Malaria genetic surveillance project receives HGI grant

A Harvard T.H. Chan School of Public Health project to conduct genetic surveillance of malaria parasites in China is one of seven projects to receive grants this year from the Harvard Global Institute (HGI).

Led by Dyann Wirth, Richard Pearson Strong Professor of Infectious Diseases at Harvard Chan School, the project aims to boost China’s efforts to eliminate malaria. Wirth and colleagues will establish parasite origins, develop models of introduction and movement, and create an inventory of the genetic sequences of the parasite in China to update current global databases.

Data collected from this study may serve as the first evidence to support using genetic analysis to inform country-level policy on malaria eradication and elimination. Other Harvard Chan School faculty involved with the project include Caroline Buckee, associate professor of epidemiology; Daniel Neafsey, assistant professor of immunology and infectious diseases; Chi-Man “Winnie” Yip, professor of the practice of international health policy and economics; and Daniel Hartl, Higgins Professor of Biology and professor in the Department of Immunology and Infectious Diseases.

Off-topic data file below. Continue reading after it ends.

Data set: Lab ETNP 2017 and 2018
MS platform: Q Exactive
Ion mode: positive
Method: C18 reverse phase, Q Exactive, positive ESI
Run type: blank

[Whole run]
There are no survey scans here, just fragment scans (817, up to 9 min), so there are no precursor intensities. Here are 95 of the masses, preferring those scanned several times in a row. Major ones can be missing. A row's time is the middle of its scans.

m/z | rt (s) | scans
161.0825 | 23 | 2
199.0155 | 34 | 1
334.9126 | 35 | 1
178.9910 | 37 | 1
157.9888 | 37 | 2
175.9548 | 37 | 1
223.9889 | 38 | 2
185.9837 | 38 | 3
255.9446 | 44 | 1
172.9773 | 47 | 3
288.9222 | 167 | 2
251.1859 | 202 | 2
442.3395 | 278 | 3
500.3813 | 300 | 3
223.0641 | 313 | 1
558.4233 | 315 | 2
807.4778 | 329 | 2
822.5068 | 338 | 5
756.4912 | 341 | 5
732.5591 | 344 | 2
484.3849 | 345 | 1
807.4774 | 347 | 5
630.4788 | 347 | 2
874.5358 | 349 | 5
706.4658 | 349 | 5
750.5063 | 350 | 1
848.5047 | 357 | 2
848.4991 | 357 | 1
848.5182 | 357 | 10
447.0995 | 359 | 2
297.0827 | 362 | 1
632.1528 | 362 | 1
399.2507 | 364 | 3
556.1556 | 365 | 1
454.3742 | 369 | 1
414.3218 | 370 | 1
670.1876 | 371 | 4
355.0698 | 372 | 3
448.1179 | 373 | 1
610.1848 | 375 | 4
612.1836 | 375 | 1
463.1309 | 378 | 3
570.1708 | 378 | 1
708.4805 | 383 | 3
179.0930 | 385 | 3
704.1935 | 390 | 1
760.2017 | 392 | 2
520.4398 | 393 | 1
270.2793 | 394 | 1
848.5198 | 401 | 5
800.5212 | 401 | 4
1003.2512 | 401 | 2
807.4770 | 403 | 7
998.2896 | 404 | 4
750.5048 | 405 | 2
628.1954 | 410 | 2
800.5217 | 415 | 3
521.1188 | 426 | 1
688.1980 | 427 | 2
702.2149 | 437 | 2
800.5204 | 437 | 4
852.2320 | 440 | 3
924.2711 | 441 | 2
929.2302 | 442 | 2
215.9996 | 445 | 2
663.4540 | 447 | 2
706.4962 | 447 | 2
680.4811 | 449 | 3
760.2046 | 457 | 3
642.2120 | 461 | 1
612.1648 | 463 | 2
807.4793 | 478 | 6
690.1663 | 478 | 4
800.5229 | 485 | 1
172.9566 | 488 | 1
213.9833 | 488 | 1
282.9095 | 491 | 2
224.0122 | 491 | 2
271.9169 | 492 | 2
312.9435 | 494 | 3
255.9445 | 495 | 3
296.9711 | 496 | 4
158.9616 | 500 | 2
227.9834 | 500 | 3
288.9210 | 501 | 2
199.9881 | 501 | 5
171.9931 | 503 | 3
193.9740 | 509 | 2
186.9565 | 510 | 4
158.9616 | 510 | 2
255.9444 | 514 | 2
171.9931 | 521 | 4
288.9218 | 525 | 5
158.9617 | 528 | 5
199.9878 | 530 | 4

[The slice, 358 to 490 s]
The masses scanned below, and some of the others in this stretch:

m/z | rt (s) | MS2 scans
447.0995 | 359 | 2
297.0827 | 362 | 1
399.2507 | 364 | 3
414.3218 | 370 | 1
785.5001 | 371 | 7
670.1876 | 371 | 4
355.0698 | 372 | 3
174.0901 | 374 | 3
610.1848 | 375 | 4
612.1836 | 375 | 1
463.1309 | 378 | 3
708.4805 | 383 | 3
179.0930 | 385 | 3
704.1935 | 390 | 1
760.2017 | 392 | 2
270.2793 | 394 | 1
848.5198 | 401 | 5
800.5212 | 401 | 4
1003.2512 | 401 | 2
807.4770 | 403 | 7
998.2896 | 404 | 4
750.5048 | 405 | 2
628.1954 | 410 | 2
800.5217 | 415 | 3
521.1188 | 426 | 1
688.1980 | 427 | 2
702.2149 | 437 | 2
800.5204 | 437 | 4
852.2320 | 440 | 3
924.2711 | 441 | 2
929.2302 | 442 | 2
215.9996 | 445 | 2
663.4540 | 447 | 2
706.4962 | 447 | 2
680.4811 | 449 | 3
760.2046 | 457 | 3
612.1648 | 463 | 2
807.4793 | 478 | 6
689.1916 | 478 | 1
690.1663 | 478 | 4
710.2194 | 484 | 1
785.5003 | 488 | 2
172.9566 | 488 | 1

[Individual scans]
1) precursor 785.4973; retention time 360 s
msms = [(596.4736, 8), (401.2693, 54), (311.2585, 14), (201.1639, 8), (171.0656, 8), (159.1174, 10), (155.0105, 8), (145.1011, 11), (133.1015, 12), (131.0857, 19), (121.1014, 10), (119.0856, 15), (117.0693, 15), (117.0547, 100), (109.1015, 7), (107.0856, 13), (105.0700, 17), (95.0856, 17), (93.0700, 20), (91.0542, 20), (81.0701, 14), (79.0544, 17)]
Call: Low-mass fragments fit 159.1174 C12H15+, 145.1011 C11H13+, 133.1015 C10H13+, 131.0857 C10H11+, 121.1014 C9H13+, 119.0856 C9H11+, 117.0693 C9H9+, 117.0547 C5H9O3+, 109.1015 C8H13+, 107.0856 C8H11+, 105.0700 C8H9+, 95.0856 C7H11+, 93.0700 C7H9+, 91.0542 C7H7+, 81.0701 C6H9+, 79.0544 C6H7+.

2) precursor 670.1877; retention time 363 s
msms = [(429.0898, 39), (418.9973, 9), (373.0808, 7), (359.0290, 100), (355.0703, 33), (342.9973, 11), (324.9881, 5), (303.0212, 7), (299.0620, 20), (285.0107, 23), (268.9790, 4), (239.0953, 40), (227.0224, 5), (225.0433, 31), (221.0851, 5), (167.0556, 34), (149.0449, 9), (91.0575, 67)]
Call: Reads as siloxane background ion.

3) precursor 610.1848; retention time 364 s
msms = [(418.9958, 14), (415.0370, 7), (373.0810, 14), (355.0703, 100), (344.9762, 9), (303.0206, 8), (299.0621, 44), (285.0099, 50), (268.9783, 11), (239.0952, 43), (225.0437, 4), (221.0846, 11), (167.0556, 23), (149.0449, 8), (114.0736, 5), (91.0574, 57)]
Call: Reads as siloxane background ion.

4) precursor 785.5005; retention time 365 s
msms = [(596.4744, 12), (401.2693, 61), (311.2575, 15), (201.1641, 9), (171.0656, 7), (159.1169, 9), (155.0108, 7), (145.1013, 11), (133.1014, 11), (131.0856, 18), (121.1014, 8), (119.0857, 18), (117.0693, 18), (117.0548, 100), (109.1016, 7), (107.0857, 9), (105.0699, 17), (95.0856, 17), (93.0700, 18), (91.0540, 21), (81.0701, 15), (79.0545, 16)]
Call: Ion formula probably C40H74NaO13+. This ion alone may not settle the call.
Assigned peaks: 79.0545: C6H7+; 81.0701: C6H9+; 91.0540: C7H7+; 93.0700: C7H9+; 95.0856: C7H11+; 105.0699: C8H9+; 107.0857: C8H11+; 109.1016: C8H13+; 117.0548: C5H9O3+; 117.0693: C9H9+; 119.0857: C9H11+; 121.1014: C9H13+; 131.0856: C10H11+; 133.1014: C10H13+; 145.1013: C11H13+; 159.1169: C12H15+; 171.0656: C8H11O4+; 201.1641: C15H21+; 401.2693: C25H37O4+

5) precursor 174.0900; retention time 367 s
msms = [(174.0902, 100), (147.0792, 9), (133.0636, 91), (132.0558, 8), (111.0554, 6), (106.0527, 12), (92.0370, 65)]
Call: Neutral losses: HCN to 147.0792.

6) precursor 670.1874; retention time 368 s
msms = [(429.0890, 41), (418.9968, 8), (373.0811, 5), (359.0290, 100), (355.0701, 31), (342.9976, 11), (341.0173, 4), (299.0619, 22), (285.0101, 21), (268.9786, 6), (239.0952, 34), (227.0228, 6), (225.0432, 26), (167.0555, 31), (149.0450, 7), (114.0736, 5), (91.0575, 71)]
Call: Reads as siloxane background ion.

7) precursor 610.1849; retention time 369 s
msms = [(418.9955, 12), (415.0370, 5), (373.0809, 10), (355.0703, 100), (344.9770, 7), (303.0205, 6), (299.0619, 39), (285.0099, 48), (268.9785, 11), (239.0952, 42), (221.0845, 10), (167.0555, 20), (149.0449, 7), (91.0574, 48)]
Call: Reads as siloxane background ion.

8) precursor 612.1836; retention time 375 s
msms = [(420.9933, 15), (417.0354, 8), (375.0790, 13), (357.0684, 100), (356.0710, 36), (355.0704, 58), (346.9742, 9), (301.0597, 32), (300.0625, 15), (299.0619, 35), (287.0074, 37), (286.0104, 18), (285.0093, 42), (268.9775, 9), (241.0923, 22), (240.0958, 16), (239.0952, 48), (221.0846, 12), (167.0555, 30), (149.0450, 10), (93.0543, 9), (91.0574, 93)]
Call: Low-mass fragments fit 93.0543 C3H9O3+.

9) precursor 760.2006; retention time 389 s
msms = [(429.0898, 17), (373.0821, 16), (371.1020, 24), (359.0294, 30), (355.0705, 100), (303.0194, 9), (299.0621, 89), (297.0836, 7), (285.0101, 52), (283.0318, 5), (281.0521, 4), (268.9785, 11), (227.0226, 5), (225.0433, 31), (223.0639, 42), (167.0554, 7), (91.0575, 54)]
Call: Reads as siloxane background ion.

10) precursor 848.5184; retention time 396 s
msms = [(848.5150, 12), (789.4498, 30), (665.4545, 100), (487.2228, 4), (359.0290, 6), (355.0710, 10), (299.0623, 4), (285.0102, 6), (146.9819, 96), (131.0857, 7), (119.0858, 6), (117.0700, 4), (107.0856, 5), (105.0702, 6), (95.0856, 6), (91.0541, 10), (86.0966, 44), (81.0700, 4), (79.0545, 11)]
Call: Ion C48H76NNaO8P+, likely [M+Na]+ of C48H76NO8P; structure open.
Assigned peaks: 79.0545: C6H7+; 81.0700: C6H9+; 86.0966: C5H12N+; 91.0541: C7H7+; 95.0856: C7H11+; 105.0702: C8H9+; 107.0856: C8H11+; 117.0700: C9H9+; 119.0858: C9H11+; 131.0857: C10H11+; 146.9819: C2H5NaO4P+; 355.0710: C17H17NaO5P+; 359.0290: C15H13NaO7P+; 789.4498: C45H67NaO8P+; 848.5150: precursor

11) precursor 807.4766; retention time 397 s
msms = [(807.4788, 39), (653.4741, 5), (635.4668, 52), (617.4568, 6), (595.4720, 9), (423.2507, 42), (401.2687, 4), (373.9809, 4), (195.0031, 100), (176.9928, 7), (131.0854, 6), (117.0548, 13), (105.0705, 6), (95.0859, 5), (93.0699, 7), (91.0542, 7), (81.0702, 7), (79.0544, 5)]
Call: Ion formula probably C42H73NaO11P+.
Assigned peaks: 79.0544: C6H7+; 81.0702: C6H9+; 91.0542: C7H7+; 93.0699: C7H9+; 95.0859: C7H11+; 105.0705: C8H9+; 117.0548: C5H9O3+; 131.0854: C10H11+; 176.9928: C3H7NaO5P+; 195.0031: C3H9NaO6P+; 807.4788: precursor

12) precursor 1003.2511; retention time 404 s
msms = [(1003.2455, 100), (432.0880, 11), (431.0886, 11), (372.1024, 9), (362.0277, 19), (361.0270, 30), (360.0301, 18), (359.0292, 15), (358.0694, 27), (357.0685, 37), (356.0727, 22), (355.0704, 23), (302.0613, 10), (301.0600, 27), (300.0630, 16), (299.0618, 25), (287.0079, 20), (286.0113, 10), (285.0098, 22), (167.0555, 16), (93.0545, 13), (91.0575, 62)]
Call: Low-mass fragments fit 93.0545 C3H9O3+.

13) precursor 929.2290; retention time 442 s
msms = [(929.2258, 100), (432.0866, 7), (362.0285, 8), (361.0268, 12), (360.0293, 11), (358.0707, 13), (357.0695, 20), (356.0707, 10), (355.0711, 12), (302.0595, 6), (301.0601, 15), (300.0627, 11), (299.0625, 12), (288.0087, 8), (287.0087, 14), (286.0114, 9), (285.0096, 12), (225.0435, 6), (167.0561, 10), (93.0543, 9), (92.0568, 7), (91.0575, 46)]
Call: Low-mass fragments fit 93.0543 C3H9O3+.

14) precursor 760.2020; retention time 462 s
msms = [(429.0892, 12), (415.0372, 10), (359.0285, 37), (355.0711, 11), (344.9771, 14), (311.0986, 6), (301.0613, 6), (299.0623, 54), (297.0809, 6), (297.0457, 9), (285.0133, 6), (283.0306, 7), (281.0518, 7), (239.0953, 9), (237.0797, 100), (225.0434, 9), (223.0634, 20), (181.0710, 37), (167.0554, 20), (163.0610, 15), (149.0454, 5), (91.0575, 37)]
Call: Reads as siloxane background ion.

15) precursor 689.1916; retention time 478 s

Since 2015, HGI has funded 15 research initiatives from various Harvard schools that investigate problems of global impact.

Read a Harvard Gazette article: 7 projects win Global Institute grants